In this paper, we propose to represent and classify complicated objects. In order to represent the objects, we propose a multi-graph-view model which uses graphs constructed from multiple graph-views to represent an object. In addition, a bag based multi-graph model is further used to relax labeling by only requiring one label for a bag of graphs, which represent one object. In order to learn classification models, we propose a multi-graph-view bag learning algorithm (MGVBL), which aims to explore subgraph features from multiple graph-views for learning. By enabling a joint regularization across multiple graph-views, and enforcing labeling constraints at the bag and graph levels, MGVBL is able to discover most effective subgraph features across all graph-views for learning. Experiments on real-world learning tasks demonstrate the performance of MGVBL for complicated object classification.
Mining discriminative subgraph patterns from graph data has attracted great interest in recent years. It has a wide variety of applications in disease diagnosis, neuroimaging, etc. Most research on subgraph mining focuses on the graph representation alone. However, in many real-world applications, the side information is available along with the graph data. For example, for neurological disorder identification, in addition to the brain networks derived from neuroimaging data, hundreds of clinical, immunologic, serologic and cognitive measures may also be documented for each subject. These measures compose multiple side views encoding a tremendous amount of supplemental information for diagnostic purposes, yet are often ignored. In this paper, we study the problem of discriminative subgraph selection using multiple side views and propose a novel solution to find an optimal set of subgraph features for graph classification by exploring a plurality of side views. We derive a feature evaluation criterion, named gSide, to estimate the usefulness of subgraph patterns based upon side views. Then we develop a branch-and-bound algorithm, called gMSV, to efficiently search for optimal subgraph features by integrating the subgraph mining process and the procedure of discriminative feature selection. Empirical studies on graph classification tasks for neurological disorders using brain networks demonstrate that subgraph patterns selected by the multi-side-view guided subgraph selection approach can effectively boost graph classification performances and are relevant to disease diagnosis.
Graph representation learning has attracted increasing research attention. However, most existing studies fuse all structural features and node attributes to provide an overarching view of graphs, neglecting finer substructures' semantics, and suffering from interpretation enigmas. This paper presents a novel hierarchical subgraph-level selection and embedding based graph neural network for graph classification, namely SUGAR, to learn more discriminative subgraph representations and respond in an explanatory way. SUGAR reconstructs a sketched graph by extracting striking subgraphs as the representative part of the original graph to reveal subgraph-level patterns. To adaptively select striking subgraphs without prior knowledge, we develop a reinforcement pooling mechanism, which improves the generalization ability of the model. To differentiate subgraph representations among graphs, we present a self-supervised mutual information mechanism to encourage subgraph embedding to be mindful of the global graph structural properties by maximizing their mutual information. Extensive experiments on six typical bioinformatics datasets demonstrate a significant and consistent improvement in model quality with competitive performance and interpretability.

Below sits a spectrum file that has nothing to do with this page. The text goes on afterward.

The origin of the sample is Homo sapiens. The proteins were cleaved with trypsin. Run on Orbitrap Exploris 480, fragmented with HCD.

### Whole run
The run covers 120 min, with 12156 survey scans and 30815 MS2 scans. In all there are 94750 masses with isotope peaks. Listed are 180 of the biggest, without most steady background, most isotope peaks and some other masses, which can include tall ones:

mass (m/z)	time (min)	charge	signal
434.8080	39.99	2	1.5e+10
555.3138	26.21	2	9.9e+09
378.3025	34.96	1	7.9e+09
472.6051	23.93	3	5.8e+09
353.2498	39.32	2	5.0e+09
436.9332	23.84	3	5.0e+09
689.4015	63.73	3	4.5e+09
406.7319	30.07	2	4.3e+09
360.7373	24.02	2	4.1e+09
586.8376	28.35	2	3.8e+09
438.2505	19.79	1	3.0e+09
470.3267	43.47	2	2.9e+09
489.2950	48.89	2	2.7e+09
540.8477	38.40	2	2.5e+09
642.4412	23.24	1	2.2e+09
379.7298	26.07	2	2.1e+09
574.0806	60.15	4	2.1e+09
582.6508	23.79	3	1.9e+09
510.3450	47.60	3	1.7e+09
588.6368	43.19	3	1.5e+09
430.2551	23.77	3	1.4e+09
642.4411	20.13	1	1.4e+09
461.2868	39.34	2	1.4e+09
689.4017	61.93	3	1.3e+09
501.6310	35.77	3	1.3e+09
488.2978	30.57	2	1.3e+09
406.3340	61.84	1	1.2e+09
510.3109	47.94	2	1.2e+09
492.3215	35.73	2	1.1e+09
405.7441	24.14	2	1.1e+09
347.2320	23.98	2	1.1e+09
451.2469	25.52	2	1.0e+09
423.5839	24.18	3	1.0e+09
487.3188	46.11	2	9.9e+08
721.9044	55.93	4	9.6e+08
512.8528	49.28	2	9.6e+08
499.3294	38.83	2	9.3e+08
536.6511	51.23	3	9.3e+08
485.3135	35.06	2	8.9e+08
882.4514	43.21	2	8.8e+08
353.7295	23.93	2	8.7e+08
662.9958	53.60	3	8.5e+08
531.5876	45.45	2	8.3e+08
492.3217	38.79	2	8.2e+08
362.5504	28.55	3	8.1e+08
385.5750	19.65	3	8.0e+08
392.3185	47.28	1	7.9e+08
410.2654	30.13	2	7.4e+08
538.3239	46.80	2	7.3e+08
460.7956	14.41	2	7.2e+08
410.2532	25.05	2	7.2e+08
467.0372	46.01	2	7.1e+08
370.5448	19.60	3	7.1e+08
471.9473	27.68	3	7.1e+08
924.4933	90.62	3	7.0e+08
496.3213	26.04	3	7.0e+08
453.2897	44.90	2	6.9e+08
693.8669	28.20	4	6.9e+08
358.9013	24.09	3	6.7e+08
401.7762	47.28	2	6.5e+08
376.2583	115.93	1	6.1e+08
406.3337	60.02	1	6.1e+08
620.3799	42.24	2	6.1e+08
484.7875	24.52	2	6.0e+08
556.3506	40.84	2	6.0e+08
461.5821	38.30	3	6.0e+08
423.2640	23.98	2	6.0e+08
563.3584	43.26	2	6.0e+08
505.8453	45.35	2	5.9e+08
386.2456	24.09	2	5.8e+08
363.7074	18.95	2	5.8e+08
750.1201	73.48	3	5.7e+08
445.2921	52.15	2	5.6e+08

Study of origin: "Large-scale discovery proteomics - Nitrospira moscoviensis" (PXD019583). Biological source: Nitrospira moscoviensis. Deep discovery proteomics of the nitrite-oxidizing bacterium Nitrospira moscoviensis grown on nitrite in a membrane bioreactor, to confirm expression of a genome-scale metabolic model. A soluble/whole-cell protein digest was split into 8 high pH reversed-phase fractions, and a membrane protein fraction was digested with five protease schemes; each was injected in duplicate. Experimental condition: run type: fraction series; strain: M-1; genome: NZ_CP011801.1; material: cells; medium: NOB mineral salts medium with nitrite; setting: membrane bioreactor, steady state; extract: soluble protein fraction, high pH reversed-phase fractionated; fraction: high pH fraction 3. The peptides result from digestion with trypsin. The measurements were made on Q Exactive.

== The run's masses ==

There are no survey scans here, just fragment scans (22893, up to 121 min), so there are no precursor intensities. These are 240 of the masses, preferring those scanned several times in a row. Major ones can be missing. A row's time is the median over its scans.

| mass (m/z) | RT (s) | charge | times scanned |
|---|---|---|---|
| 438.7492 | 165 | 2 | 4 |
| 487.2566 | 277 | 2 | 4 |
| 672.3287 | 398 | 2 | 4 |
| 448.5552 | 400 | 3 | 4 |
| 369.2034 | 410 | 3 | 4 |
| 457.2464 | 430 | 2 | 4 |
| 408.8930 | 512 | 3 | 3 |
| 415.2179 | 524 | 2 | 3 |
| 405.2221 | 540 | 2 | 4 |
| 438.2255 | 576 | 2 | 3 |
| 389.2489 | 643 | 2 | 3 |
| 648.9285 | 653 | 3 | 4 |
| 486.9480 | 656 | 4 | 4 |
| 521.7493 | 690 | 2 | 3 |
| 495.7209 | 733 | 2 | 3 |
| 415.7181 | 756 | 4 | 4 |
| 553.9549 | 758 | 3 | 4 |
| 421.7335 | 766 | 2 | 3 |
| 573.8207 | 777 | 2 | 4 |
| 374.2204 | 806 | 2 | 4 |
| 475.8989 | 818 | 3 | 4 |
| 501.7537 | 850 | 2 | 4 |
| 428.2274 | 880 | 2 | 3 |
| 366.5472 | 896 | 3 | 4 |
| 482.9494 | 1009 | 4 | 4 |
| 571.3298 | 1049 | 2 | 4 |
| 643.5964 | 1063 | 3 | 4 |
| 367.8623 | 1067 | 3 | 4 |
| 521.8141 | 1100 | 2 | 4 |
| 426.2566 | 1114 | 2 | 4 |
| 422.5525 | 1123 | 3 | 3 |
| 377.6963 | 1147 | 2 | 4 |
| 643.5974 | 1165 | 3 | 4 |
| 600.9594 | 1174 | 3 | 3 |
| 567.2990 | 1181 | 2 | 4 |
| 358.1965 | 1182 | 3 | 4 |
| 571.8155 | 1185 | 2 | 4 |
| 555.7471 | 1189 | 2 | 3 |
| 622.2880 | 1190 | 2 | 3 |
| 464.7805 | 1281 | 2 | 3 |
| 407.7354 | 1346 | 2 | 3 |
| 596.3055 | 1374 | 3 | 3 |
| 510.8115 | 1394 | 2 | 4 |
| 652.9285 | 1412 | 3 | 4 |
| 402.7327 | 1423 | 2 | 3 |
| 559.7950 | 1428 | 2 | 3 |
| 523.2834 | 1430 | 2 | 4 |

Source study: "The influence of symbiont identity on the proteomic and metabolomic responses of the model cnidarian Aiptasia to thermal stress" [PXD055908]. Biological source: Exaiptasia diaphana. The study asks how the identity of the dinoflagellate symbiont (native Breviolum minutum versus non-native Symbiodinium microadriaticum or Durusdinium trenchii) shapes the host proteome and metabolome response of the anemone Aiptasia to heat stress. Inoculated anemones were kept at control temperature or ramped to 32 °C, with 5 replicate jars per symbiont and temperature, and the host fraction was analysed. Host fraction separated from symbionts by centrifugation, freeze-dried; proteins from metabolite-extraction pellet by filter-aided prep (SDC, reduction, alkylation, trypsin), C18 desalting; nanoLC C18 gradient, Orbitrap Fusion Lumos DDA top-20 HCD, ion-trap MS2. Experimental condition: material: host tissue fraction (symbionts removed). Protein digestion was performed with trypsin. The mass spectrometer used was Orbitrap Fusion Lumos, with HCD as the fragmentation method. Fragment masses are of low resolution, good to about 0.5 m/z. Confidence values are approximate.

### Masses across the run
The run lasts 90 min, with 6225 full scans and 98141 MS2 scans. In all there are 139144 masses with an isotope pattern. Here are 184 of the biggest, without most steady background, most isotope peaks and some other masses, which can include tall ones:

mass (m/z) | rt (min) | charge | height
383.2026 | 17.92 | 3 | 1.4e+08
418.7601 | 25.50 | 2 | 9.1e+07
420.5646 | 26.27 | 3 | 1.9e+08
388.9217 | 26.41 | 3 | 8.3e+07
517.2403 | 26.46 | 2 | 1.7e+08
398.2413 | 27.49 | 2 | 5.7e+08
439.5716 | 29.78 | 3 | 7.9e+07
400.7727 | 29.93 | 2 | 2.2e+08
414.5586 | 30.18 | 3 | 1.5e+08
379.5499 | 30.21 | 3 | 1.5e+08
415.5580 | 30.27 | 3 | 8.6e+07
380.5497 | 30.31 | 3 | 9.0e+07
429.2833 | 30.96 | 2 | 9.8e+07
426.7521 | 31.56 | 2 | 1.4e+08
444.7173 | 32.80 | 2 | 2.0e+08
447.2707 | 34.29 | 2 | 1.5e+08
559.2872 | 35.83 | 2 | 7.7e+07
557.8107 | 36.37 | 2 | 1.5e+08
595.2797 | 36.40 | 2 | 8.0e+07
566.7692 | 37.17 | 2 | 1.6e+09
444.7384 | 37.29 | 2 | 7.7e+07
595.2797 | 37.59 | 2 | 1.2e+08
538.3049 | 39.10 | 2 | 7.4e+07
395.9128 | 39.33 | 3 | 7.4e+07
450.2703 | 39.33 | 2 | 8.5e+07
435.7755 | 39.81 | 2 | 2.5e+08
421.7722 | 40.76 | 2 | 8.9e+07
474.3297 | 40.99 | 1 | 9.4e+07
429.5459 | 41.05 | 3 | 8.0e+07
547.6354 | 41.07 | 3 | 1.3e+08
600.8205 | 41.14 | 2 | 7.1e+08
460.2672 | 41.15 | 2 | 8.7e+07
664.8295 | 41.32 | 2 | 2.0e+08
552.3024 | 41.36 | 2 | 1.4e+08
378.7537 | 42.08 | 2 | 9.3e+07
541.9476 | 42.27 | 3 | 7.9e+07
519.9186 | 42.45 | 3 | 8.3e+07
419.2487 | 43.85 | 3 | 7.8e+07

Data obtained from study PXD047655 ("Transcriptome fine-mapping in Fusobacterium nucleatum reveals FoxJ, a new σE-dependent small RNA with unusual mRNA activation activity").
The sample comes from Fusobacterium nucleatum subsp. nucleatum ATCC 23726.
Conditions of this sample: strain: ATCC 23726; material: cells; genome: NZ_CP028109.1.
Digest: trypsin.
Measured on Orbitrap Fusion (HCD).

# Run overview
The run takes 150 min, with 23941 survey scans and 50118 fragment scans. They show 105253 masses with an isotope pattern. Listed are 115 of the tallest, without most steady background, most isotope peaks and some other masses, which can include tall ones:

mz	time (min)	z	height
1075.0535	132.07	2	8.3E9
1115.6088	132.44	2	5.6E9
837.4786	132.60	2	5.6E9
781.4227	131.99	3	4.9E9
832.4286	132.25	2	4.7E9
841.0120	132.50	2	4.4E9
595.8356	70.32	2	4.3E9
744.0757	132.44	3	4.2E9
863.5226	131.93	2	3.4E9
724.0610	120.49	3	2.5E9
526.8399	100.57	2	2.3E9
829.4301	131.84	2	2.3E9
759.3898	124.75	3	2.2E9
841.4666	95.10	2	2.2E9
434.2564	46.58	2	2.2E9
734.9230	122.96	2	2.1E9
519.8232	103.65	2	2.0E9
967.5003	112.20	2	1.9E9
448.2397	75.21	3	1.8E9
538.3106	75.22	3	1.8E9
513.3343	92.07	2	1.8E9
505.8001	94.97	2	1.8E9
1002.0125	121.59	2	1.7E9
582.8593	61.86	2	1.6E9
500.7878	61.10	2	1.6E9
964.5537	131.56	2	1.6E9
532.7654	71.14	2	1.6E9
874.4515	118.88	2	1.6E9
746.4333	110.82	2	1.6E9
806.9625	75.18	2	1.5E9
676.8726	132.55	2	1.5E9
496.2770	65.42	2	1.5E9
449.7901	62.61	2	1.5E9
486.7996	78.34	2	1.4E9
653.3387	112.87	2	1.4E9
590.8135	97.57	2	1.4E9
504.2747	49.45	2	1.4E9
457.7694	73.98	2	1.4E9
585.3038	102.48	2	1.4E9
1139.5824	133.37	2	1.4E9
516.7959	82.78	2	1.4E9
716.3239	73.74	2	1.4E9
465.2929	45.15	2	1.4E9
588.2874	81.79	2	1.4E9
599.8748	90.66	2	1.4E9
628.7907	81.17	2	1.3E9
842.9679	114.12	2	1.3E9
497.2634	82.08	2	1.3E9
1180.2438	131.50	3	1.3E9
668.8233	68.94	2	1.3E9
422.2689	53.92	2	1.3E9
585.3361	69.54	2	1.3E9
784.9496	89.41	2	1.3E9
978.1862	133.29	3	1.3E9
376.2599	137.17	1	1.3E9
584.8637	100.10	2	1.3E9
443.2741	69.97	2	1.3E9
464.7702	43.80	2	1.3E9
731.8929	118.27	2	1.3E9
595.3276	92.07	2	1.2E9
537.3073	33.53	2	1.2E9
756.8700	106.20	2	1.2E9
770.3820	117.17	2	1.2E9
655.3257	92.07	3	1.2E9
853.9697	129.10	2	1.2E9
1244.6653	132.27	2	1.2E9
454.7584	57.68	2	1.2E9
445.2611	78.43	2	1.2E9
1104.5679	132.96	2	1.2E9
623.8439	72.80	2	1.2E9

In this work we propose gRegress, a new algorithm which given set of labeled graphs and a real value associated with each graph extracts the complete set of subgraphs such that a) each subgraph in this set has correlation with the real value above a user-specified threshold and b) each subgraph in this set has correlation with any other subgraph in the set below a user-specified threshold. gRegress incorporates novel pruning mechanisms based on correlation of a subgraph feature with the output and correlation with other subgraph features. These pruning mechanisms lead to significant speedup. Experimental results indicate that in terms of runtime, gRegress substantially outperforms gSpan, often by an order of magnitude while the regression models produced by both approaches have comparable accuracy.
In many domains where data are represented as graphs, learning a similarity metric among graphs is considered a key problem, which can further facilitate various learning tasks, such as classification, clustering, and similarity search. Recently, there has been an increasing interest in deep graph similarity learning, where the key idea is to learn a deep learning model that maps input graphs to a target space such that the distance in the target space approximates the structural distance in the input space. Here, we provide a comprehensive review of the existing literature of deep graph similarity learning. We propose a systematic taxonomy for the methods and applications. Finally, we discuss the challenges and future directions for this problem.